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posted by martyb on Tuesday January 11, @04:47PM   Printer-friendly
from the Betteridge-says-"No" dept.

Can We Feed Billions of Ourselves Without Wrecking the Planet?

We are now producing more food more efficiently than ever, and there is plenty to go around for a human population of 7 billion. But it is coming at a drastic cost in environmental degradation, and the bounty is not reaching many people.

Sustainable Food Production, a new Earth Institute primer from Columbia University Press, explores how modern agriculture can be made more environmentally benign, and economically just. With population going to maybe 10 billion within 30 years, the time to start is now, the authors say.

The lead author is ecologist Shahid Naeem, director of the Earth Institute for Environmental Sustainability. He coauthored the book with former Columbia colleagues Suzanne Lipton and Tiff van Huysen.

This is an interesting interview with the author. Do you agree (or disagree) with his conclusions?

Columbia Climate School

[Also Covered By]: Phys.org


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  • (Score: 5, Interesting) by Barenflimski on Tuesday January 11, @05:55PM (1 child)

    by Barenflimski (6836) on Tuesday January 11, @05:55PM (#1211834)

    I love these articles. They're always full of so many assumptions. The people that write these articles love to put things into pretty little boxes that "make sense." And in their perfect worlds where these articles are written, I'm sure it all does make sense. My point is that for most places I've visited outside of the "western world", these things are all just dreams that have a close to zero chance of being implemented locally.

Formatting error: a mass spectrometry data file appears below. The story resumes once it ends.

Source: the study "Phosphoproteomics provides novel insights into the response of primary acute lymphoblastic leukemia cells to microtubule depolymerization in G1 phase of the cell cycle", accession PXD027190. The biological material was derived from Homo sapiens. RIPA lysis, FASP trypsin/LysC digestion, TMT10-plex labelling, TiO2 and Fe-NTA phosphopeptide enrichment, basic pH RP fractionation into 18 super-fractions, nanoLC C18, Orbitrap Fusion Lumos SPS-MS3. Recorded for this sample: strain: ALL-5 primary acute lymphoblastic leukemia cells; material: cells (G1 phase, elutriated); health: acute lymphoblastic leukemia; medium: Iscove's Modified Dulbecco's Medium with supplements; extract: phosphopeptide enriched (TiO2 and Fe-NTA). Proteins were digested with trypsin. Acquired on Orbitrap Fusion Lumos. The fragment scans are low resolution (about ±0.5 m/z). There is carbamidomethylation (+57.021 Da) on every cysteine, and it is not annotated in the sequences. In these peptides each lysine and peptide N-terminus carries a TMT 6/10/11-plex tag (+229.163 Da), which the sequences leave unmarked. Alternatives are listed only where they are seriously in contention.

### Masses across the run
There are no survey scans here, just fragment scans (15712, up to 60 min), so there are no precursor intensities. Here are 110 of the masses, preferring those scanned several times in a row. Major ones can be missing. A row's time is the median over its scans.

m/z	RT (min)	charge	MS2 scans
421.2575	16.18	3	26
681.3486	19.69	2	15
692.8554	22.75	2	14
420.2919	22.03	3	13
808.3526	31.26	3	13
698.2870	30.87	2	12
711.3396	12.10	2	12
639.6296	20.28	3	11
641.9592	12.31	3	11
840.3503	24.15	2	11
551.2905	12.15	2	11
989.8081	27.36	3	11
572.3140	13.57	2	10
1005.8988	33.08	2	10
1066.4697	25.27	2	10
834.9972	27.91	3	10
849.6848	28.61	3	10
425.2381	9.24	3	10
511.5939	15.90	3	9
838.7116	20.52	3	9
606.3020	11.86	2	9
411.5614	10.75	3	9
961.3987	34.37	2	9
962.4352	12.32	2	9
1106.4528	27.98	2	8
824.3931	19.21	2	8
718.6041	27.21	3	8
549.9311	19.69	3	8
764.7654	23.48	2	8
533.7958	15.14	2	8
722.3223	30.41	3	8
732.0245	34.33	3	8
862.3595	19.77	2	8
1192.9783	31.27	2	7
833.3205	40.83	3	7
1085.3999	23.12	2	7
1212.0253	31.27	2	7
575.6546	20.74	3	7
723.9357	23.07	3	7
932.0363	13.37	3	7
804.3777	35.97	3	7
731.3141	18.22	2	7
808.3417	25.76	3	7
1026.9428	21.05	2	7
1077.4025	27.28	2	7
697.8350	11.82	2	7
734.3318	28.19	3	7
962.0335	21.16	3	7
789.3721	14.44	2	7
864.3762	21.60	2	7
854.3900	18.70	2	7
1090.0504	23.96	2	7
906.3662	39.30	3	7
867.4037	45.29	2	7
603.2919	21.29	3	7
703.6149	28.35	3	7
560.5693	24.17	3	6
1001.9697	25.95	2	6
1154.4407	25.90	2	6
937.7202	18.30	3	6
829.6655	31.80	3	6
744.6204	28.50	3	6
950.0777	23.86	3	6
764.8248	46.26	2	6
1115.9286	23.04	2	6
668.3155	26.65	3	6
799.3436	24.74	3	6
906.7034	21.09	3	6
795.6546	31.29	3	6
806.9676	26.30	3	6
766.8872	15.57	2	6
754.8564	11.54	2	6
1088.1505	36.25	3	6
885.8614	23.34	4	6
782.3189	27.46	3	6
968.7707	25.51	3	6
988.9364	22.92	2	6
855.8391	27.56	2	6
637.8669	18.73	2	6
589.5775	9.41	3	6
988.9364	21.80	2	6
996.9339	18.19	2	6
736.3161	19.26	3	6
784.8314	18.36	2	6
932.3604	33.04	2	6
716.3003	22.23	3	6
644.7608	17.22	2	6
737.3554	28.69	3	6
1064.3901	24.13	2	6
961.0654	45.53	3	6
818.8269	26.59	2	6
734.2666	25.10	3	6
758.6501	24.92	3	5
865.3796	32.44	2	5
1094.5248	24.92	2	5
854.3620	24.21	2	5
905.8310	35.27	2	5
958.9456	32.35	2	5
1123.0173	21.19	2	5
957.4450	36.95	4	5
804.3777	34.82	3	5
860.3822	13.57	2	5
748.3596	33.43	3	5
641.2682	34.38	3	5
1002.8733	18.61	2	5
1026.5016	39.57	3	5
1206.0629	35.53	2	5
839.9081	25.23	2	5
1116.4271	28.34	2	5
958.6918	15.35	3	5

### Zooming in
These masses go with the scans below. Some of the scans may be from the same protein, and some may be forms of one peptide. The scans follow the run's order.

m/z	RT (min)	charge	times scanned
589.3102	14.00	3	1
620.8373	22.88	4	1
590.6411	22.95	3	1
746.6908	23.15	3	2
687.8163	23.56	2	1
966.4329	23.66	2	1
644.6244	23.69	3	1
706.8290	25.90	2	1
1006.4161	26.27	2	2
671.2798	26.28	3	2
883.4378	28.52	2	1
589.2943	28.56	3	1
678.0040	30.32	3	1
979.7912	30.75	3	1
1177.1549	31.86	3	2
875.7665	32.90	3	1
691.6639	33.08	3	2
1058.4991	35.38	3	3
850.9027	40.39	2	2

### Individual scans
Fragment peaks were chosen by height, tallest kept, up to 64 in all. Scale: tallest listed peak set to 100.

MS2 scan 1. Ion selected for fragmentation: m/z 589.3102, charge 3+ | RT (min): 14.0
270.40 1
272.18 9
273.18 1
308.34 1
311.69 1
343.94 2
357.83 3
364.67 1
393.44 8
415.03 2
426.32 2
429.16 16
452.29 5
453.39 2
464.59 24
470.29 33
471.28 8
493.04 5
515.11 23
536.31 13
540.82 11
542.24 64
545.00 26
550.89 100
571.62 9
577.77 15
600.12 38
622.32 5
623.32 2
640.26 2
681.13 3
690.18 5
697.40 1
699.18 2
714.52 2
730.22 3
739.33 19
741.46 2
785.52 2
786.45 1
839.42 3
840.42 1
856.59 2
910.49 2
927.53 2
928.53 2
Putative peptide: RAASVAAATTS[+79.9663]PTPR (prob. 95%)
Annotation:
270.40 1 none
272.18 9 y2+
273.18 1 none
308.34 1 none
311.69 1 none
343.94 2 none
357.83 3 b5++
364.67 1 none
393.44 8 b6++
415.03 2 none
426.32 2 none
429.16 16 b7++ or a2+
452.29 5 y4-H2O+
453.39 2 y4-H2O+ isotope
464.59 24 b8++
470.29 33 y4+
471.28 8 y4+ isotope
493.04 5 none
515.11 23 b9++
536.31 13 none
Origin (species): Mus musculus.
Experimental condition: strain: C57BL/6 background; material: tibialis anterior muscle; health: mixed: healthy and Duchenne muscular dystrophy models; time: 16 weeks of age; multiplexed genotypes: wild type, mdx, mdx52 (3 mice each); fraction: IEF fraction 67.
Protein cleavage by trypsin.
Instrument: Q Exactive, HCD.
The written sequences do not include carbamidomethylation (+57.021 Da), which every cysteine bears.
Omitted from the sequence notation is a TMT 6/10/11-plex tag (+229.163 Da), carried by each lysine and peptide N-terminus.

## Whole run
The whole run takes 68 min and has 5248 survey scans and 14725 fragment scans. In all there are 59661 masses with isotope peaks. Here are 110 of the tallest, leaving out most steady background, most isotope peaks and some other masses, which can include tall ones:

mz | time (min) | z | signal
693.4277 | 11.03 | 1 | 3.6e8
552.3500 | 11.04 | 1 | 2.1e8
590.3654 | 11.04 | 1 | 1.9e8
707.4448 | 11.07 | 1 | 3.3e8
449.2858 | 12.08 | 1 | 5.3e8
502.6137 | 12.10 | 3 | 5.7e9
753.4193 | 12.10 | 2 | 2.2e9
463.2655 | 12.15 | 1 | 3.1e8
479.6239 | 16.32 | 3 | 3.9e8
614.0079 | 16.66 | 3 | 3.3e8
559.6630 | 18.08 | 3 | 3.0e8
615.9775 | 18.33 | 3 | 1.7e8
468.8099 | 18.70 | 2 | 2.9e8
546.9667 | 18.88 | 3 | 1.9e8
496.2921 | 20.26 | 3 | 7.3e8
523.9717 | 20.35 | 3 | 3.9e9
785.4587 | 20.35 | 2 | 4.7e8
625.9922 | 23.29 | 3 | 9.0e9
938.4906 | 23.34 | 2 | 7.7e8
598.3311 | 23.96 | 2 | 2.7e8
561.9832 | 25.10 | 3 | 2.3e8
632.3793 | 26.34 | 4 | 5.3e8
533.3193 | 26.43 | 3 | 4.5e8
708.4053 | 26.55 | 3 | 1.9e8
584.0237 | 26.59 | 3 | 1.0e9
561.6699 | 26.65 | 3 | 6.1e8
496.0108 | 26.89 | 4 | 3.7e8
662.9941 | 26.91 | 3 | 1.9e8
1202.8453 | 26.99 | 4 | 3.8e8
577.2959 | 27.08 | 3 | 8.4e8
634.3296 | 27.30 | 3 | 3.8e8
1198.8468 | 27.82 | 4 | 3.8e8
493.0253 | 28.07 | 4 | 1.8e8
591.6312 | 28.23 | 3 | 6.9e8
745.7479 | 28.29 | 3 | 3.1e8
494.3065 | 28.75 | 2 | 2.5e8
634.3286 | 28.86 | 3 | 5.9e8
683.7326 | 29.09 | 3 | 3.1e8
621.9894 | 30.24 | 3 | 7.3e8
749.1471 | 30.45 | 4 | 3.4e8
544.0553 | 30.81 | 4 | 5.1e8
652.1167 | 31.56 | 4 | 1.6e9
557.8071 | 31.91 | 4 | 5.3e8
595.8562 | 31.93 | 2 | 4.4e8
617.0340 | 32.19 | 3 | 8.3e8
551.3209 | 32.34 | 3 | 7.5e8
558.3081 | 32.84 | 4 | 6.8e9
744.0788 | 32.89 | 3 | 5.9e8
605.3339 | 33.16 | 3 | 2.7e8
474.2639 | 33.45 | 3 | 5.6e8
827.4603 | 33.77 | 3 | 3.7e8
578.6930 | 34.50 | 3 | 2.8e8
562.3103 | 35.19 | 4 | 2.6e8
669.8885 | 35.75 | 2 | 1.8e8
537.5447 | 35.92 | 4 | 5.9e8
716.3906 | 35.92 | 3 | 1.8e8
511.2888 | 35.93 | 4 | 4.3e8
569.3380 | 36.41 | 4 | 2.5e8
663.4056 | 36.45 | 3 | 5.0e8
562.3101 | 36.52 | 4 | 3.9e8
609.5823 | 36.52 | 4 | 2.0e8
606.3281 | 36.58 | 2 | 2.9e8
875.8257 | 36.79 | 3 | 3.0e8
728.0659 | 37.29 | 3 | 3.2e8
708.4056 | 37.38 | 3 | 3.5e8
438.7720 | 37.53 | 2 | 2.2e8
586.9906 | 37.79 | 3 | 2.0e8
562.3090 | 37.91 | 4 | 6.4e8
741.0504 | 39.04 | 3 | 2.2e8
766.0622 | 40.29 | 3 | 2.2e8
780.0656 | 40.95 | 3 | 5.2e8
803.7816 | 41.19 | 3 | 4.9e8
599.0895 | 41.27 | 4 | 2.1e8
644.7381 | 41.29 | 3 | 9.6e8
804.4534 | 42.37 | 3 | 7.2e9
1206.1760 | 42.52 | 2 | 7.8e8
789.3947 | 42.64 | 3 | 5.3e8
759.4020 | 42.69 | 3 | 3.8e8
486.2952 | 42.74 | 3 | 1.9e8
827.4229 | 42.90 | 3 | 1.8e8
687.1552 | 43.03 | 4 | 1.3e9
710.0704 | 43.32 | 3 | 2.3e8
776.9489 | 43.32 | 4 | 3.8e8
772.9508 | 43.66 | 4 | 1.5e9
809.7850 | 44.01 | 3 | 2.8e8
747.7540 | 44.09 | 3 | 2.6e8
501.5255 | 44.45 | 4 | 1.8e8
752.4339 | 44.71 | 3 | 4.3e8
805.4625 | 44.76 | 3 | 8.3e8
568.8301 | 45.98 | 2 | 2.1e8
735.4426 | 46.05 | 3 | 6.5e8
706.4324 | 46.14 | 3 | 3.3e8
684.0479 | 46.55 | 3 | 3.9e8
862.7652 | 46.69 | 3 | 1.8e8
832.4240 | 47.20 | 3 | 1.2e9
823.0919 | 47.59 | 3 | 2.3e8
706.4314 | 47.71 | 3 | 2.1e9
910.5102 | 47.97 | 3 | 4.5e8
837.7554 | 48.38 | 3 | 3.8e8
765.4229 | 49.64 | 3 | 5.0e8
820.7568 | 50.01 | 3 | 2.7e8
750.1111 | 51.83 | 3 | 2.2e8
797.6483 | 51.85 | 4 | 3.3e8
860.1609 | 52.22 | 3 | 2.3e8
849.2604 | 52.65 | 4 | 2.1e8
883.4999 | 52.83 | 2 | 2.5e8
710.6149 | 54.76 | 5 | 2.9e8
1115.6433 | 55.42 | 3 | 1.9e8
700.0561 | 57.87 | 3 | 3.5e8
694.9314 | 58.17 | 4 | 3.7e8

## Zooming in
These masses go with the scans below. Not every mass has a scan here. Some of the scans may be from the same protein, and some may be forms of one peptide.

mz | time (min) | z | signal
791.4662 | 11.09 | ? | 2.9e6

They assume that people have any view outside of their local system.
    They assume that the governments and people of the world are connected.

    When you travel around the world, you quickly see, that outside a few western countries, government is hardly a thing. Having an organization to depend on is something most people (billions) have never and will never experience. I'm not convinced that air dropping food to sustain populations that don't have a way to produce their own, is a healthy or good way to deal with the situations.

    The reality on planet earth is that a large portion of the population still farm and gather food on their own. These are likely the people that will carry on the human race, when the rest of us that depend on them vanish due to starvation.

    From the individual perspective on the ground, it would be nice if we could keep things night and tidy and clean. From the reality of the human race over time on planet earth, we are just another creature that mother nature threw on the face of the earth, that is going to completely change how the planet looked before they discovered 'modern technology.' Think roaches, or rats left to populate until their environment is no longer stable enough to support the current population.

    I'm all for cheery articles and fun forward thinking, but outside of putting the entire world under one umbrella, this is all fantasy outside of a few cases. Regardless, lets do it. I'm sure there is away to make money on this somehow.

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  • (Score: 1) by khallow on Wednesday January 12, @04:31PM

    by khallow (3766) Subscriber Badge on Wednesday January 12, @04:31PM (#1212154) Journal

    When you travel around the world, you quickly see, that outside a few western countries, government is hardly a thing.

    There's a lot more western than there used to be.